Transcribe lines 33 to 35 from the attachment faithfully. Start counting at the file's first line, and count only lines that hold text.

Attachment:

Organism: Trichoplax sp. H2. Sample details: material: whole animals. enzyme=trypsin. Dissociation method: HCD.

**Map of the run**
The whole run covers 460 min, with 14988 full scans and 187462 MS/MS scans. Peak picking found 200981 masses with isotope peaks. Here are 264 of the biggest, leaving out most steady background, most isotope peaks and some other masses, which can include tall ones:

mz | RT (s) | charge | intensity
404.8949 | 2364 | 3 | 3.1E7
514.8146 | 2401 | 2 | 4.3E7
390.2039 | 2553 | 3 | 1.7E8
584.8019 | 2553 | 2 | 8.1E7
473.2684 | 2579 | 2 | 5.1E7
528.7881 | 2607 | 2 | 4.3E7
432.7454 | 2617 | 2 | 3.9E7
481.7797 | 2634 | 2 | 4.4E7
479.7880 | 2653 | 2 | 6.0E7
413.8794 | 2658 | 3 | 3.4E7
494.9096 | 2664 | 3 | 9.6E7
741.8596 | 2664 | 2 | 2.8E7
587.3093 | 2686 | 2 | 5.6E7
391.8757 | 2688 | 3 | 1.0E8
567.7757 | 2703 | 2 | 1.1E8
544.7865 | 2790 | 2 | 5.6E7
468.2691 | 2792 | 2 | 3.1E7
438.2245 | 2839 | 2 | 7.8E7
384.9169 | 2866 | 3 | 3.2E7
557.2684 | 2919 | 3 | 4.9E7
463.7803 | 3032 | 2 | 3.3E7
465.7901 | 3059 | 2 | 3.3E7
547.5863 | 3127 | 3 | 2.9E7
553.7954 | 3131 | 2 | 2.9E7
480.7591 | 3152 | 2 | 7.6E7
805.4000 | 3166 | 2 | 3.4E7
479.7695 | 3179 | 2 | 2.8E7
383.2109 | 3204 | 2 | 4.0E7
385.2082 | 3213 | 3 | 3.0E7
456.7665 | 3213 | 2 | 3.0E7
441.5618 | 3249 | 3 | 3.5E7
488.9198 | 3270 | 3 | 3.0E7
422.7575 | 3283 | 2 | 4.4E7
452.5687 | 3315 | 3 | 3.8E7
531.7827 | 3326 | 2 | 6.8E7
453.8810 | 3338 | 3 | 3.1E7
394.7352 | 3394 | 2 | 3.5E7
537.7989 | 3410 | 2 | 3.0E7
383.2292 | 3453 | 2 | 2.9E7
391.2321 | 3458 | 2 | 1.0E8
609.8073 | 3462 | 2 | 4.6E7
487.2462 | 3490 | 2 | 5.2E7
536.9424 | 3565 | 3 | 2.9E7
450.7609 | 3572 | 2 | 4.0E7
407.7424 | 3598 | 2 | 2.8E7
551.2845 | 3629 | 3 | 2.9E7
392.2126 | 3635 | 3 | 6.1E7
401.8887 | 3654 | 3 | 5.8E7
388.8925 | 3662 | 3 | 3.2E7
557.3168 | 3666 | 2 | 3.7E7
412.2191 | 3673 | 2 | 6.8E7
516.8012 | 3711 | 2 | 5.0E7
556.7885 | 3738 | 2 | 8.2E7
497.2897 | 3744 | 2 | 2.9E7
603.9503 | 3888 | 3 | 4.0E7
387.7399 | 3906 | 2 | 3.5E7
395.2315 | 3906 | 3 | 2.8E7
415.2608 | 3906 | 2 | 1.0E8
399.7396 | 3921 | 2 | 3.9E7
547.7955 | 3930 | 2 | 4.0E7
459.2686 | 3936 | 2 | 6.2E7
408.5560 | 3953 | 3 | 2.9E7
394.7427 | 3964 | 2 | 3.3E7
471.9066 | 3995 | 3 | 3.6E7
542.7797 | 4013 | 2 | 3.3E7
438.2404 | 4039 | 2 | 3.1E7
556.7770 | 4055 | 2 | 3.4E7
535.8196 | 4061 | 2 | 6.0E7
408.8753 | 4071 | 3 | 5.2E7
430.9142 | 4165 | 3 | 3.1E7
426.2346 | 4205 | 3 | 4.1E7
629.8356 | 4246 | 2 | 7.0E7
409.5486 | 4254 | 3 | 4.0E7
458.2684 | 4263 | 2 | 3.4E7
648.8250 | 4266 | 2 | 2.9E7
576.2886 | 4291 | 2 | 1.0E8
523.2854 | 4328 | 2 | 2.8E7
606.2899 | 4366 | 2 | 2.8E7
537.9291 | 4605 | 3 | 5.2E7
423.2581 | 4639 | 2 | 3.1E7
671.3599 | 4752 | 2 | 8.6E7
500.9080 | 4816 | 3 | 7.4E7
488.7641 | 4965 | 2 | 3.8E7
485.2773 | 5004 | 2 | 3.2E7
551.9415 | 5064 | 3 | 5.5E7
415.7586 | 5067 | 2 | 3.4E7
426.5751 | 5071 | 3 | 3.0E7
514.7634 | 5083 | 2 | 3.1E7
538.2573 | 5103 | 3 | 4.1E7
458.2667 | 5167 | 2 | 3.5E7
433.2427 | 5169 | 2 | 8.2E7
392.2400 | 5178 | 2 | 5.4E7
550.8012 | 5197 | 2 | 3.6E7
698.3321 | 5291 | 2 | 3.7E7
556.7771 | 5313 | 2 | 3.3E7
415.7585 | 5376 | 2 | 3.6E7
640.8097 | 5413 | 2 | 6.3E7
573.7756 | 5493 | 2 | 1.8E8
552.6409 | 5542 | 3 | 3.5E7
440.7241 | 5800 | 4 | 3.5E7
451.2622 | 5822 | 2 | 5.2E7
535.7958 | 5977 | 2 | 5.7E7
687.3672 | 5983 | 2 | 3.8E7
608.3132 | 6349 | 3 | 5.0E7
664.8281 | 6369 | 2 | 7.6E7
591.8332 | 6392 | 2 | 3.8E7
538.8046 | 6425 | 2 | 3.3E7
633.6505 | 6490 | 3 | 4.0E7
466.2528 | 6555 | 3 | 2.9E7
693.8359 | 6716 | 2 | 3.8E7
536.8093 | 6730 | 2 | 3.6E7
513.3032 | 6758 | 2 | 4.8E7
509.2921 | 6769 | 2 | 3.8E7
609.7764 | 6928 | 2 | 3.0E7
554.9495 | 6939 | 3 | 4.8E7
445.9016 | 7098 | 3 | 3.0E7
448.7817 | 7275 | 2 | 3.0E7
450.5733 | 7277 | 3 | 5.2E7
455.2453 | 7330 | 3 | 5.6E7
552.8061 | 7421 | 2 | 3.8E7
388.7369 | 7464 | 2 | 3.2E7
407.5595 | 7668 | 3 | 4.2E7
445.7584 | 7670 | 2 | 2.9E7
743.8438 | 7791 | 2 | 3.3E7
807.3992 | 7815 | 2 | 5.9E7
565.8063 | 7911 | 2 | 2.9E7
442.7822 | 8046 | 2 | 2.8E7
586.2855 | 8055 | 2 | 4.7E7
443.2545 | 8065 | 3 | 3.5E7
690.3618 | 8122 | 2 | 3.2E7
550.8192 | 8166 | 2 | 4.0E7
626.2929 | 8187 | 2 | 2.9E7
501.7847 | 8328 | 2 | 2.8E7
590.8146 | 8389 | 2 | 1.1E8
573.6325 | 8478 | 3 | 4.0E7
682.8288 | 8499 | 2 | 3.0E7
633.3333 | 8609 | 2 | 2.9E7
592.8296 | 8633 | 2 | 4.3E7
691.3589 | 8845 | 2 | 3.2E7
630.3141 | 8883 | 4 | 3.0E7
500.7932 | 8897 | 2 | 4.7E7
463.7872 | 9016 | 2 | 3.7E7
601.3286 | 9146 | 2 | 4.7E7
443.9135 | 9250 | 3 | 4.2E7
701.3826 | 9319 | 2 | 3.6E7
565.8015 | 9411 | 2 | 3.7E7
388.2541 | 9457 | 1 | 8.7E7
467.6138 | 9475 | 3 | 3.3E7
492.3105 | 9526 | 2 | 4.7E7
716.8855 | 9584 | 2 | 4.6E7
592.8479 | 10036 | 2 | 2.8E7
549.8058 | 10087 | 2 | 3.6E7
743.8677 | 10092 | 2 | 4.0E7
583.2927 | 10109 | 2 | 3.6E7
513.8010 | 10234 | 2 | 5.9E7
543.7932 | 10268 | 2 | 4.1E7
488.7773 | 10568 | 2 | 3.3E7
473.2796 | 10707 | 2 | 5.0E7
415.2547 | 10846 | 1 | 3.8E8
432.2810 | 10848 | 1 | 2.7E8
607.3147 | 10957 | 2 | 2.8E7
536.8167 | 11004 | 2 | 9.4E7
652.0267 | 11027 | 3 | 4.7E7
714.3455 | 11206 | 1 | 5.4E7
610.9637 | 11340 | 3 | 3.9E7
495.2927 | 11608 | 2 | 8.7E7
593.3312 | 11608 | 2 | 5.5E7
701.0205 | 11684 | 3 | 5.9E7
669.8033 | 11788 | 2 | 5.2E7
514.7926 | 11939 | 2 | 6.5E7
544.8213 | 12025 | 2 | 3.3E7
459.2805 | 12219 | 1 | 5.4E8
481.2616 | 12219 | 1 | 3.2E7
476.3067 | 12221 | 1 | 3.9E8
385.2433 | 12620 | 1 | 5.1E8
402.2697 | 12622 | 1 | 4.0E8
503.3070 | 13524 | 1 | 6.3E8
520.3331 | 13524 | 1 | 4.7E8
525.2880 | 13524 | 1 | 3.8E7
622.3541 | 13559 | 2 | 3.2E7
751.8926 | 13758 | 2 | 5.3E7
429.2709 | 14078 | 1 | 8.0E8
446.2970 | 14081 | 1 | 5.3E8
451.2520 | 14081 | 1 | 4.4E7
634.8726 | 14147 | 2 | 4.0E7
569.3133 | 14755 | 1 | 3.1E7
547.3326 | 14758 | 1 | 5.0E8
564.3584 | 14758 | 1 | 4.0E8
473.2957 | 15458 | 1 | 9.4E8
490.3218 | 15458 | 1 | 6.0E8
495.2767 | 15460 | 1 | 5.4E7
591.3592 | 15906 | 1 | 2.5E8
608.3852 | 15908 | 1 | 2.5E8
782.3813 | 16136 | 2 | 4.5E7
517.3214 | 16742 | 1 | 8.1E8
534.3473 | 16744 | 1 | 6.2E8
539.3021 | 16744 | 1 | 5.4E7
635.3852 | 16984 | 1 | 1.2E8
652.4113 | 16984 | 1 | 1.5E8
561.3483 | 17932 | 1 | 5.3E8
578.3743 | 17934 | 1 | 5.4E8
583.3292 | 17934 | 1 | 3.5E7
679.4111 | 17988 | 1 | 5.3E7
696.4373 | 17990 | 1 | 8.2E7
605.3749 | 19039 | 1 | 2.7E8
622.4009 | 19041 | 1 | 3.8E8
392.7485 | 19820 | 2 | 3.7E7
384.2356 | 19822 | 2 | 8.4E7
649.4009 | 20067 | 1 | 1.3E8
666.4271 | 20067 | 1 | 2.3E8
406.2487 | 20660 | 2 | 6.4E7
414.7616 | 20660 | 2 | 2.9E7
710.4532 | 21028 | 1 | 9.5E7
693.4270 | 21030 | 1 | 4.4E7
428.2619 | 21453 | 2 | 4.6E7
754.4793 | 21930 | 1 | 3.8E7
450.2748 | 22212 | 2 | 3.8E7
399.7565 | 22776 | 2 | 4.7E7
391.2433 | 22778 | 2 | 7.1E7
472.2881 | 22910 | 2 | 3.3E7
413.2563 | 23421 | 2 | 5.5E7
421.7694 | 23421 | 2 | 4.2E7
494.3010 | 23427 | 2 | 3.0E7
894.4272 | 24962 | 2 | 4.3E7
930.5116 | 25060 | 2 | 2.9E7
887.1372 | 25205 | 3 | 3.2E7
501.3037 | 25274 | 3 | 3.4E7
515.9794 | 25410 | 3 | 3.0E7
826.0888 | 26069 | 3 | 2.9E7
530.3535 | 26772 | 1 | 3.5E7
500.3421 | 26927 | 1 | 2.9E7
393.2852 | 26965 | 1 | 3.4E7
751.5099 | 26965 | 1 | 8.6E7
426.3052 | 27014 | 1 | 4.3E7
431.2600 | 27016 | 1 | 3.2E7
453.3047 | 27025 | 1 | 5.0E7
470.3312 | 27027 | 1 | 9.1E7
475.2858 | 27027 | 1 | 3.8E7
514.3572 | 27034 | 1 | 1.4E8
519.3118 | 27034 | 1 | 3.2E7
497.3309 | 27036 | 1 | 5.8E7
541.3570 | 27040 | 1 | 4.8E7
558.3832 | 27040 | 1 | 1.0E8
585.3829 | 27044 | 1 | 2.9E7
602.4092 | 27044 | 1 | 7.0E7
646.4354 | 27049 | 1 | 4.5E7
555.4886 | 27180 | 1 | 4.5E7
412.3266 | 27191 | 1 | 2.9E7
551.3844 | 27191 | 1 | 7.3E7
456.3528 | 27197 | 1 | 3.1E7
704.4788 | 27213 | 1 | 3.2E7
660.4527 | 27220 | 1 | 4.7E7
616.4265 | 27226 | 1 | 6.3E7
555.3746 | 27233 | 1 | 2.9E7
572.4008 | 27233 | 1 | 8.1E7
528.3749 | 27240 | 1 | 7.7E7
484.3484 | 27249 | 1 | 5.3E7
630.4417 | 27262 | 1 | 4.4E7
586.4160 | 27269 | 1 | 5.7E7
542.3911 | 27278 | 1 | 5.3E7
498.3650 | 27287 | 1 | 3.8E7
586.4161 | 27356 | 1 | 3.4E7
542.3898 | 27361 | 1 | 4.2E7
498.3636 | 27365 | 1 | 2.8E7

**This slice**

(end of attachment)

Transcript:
385.2082 | 3213 | 3 | 3.0E7
456.7665 | 3213 | 2 | 3.0E7
441.5618 | 3249 | 3 | 3.5E7